Not Always So

The definition for Aikido for me is always changing. for the sake of the uninitiated, it si commonly explained as ‘art of harmony’. The ‘Gentle martial arts’. Opponents ‘blend in’ with each other. ‘using your opponent’s’ force against him’. etcetera, etcetera, etcetera…


I coined this phrase from my psychology lecturer many years ago. In Aikido, nothing really is what it is supposed to be. the nature and design of the art means that no two technique is the same. this sounds so much like a no brainer, but really, it never is the same, because out feelings and sensation change. muscles fatigue with repetition,  dehydration through excessive sweatng. different postiion in the dojo produces different lighting. heck, even the mat feels different at differnet parts of the dojo.

So with all these variables, are you so sure that you can depend on yourself when the time comes? so it really depends on everything that makes the situation, understanding our dependency on the external helps us appreciate what it can do for us and what we can do about it. it is never about me, it depends.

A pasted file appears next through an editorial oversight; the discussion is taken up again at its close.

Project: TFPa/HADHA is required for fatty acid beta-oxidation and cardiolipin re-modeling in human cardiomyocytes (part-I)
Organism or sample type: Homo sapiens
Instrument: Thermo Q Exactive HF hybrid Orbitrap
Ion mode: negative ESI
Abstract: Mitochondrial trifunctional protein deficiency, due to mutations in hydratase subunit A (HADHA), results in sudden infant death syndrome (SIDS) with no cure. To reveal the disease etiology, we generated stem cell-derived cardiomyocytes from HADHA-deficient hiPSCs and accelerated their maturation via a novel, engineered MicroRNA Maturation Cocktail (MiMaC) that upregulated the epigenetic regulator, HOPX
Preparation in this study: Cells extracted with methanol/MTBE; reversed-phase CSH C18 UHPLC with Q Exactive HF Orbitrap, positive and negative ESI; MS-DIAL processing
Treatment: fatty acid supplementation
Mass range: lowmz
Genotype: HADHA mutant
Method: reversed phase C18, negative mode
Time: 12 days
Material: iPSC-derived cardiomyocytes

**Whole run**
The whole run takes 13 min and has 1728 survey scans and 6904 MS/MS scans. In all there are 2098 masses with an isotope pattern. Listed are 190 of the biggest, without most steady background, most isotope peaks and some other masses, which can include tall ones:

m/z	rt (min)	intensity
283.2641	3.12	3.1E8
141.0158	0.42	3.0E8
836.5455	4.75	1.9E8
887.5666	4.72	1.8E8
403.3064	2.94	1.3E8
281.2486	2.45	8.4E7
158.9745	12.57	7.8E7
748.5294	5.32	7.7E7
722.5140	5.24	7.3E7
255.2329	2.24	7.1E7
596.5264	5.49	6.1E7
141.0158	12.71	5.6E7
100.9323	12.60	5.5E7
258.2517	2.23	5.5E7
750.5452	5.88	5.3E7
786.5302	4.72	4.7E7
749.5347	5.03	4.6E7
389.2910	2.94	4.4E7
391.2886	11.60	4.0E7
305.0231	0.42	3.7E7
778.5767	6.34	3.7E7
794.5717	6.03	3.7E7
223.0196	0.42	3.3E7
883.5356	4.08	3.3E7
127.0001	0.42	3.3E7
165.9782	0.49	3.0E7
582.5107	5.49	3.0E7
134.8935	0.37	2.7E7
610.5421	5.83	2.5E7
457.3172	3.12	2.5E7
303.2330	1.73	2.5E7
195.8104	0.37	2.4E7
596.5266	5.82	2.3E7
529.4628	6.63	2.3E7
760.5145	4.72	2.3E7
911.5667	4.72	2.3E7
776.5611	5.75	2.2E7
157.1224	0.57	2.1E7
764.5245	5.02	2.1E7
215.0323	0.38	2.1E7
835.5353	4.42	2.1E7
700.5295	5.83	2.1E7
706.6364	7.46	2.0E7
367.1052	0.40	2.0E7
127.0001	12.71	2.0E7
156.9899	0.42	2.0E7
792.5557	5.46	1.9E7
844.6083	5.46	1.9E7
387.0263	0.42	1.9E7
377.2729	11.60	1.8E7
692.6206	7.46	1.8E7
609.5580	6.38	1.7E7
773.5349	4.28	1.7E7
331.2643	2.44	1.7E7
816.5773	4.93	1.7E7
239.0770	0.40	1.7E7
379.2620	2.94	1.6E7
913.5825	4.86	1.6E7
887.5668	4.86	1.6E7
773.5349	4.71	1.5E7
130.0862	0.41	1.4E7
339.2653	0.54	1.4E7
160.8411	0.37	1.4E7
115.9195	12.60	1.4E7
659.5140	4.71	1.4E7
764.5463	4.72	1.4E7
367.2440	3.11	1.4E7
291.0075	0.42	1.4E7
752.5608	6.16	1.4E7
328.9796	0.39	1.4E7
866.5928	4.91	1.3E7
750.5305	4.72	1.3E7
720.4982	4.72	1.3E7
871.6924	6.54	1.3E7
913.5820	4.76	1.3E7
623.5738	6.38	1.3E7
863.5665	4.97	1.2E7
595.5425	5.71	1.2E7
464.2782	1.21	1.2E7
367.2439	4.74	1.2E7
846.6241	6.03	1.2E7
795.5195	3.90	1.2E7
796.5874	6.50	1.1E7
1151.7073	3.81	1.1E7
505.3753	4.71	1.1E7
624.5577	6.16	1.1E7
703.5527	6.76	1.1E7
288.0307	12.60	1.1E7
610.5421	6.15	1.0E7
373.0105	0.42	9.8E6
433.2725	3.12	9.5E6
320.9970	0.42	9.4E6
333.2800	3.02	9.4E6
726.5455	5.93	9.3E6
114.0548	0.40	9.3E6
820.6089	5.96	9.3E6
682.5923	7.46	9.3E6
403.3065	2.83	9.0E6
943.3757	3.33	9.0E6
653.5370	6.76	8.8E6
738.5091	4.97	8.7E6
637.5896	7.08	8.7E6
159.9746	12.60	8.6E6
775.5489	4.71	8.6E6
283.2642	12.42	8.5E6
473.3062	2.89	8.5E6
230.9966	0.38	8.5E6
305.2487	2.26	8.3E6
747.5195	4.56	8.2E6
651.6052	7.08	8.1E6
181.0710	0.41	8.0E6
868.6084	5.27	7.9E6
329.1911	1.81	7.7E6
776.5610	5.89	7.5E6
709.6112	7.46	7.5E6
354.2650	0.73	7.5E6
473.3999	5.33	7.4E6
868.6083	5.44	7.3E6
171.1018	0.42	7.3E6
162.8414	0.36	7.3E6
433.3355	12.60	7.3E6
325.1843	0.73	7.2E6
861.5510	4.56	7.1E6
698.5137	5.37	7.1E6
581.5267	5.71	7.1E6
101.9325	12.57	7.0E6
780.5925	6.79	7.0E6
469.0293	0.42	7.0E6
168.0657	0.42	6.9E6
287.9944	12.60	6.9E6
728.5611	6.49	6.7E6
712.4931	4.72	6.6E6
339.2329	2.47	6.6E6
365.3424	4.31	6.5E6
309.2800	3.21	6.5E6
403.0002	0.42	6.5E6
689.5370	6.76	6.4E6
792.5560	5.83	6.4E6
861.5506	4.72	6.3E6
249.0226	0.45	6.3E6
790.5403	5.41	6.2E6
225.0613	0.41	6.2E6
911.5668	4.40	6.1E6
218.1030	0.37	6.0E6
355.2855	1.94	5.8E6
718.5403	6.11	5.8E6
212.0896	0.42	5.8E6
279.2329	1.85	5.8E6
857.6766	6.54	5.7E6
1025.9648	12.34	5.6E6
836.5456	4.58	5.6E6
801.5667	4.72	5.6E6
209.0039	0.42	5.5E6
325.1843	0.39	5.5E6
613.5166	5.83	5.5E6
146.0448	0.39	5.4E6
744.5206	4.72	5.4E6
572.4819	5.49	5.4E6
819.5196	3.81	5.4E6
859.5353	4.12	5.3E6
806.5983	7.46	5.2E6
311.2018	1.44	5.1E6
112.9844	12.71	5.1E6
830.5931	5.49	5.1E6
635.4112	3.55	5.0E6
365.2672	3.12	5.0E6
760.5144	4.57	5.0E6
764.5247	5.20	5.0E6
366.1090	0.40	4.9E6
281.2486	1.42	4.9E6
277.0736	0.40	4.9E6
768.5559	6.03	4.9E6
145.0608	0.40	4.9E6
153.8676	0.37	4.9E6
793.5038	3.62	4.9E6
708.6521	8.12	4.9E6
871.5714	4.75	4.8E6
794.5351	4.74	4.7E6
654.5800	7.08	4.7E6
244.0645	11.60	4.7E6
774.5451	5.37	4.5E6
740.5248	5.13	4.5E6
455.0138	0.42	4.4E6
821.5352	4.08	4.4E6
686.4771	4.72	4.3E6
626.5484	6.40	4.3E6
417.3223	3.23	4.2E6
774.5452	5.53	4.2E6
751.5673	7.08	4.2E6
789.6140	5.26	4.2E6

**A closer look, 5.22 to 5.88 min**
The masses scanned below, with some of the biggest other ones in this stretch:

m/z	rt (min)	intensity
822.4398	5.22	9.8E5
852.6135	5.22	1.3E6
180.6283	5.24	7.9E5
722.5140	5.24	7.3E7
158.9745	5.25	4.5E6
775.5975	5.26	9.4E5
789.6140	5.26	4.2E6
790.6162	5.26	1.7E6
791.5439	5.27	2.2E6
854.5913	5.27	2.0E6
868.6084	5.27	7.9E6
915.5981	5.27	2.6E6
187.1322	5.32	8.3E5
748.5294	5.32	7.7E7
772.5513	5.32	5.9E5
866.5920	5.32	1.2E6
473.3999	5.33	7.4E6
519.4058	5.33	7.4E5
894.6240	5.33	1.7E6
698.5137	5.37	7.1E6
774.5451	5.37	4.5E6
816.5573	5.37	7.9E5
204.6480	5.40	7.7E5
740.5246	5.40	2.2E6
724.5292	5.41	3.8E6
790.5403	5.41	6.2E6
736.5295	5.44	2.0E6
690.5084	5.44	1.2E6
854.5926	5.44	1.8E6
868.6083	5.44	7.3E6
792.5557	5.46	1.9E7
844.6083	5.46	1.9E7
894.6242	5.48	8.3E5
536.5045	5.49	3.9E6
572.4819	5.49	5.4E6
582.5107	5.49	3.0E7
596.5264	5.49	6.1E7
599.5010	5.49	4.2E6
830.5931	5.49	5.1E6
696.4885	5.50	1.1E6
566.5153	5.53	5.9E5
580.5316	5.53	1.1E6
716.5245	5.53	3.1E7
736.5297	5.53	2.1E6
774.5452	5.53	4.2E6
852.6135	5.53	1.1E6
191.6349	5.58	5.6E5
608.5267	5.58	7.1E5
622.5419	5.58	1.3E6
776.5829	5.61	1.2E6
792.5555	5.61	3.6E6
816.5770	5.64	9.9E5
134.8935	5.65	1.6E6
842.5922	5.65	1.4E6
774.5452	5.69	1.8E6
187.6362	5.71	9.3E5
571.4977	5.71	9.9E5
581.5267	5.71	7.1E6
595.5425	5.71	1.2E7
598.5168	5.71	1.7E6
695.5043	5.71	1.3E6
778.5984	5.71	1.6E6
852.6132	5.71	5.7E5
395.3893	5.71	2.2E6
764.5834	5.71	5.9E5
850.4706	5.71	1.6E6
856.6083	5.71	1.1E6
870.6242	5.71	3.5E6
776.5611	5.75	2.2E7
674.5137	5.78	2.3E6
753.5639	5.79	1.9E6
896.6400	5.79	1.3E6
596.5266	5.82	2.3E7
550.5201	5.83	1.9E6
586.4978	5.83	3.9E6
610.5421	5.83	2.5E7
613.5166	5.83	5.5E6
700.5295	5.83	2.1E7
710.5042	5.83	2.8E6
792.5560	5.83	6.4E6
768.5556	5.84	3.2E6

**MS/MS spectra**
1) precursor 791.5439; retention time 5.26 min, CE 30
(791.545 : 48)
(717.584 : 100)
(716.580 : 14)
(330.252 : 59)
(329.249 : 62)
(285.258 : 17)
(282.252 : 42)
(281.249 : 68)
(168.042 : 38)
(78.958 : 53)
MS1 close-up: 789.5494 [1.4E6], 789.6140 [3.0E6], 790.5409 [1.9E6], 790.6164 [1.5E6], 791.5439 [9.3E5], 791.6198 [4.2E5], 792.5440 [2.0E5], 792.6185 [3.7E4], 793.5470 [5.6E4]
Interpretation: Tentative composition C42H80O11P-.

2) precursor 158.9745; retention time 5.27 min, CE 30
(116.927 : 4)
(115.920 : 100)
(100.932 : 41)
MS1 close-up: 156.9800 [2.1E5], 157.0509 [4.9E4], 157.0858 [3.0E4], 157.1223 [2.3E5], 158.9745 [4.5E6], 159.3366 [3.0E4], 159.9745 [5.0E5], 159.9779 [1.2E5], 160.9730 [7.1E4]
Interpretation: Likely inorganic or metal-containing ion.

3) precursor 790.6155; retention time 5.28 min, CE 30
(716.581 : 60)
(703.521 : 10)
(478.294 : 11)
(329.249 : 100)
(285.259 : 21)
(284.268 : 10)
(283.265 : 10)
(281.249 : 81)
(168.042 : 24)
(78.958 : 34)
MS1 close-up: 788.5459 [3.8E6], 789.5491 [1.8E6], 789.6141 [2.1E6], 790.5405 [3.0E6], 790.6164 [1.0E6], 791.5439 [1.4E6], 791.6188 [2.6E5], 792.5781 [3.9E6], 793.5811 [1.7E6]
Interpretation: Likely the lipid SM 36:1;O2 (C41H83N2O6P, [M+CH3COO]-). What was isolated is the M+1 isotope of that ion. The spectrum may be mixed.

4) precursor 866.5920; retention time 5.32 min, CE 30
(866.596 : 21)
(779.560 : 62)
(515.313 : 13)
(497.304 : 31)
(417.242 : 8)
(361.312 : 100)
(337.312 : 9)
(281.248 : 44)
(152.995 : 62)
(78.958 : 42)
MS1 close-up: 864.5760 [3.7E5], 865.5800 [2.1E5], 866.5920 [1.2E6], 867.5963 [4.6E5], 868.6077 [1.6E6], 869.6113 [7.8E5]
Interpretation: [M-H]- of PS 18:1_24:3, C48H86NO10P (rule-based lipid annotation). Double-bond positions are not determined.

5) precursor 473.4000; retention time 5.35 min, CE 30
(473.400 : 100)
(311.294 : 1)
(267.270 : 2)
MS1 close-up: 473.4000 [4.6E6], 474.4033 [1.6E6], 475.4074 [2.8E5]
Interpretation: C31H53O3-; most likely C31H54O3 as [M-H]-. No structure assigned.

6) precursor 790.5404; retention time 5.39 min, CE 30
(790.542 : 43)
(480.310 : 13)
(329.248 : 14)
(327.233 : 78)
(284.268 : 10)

Suzuki Roshi uses this three words to define Buddhism.  It’s universality allows us to appreciate Aikido’s principle as it is. Is Aikido really a ‘harmonious’ art? not always so. Any serious Aikidoka will tell you it is a constant struggle with our uke and being a uke, it is always a constant struggle to blend in with the nage. Even with our partners deliberately cooperating with us, we still struggle to blend and harmonize.


Sometimes it works, sometimes it doesn’t. that’s life. Life and nature has no consistency. A tree looks like a tree, but no two tree is identical. Everything is a ‘maybe’, that is why it is scary for me to tell people what Aikido is. People want forms and function to distinguish this from that. they want to see pros and cons. good and bad. duality helps people decide quickly, nevermind that it might be a shallow deicision.

Call me wish washy, sitting on the fence. My answer for Aikido does frustrates the hell out of a lot of people and sometimes I’m just as frustrated, but I’ve practice long enough to know that sometimes its not that bad sitting on the fence, because the view is actually quite nice from that high up, and sometimes the fence is all we’ve got to sit on. It depends, really.


About Who is Randy Lim

This blog is about the journey and experiences in my life as an Aikidoka. With close to 20 years in the arts, I'll make comments and judgements based on 2 principles, E&E. Experimentation and Experiential reflection. please enjoy, and comment freely.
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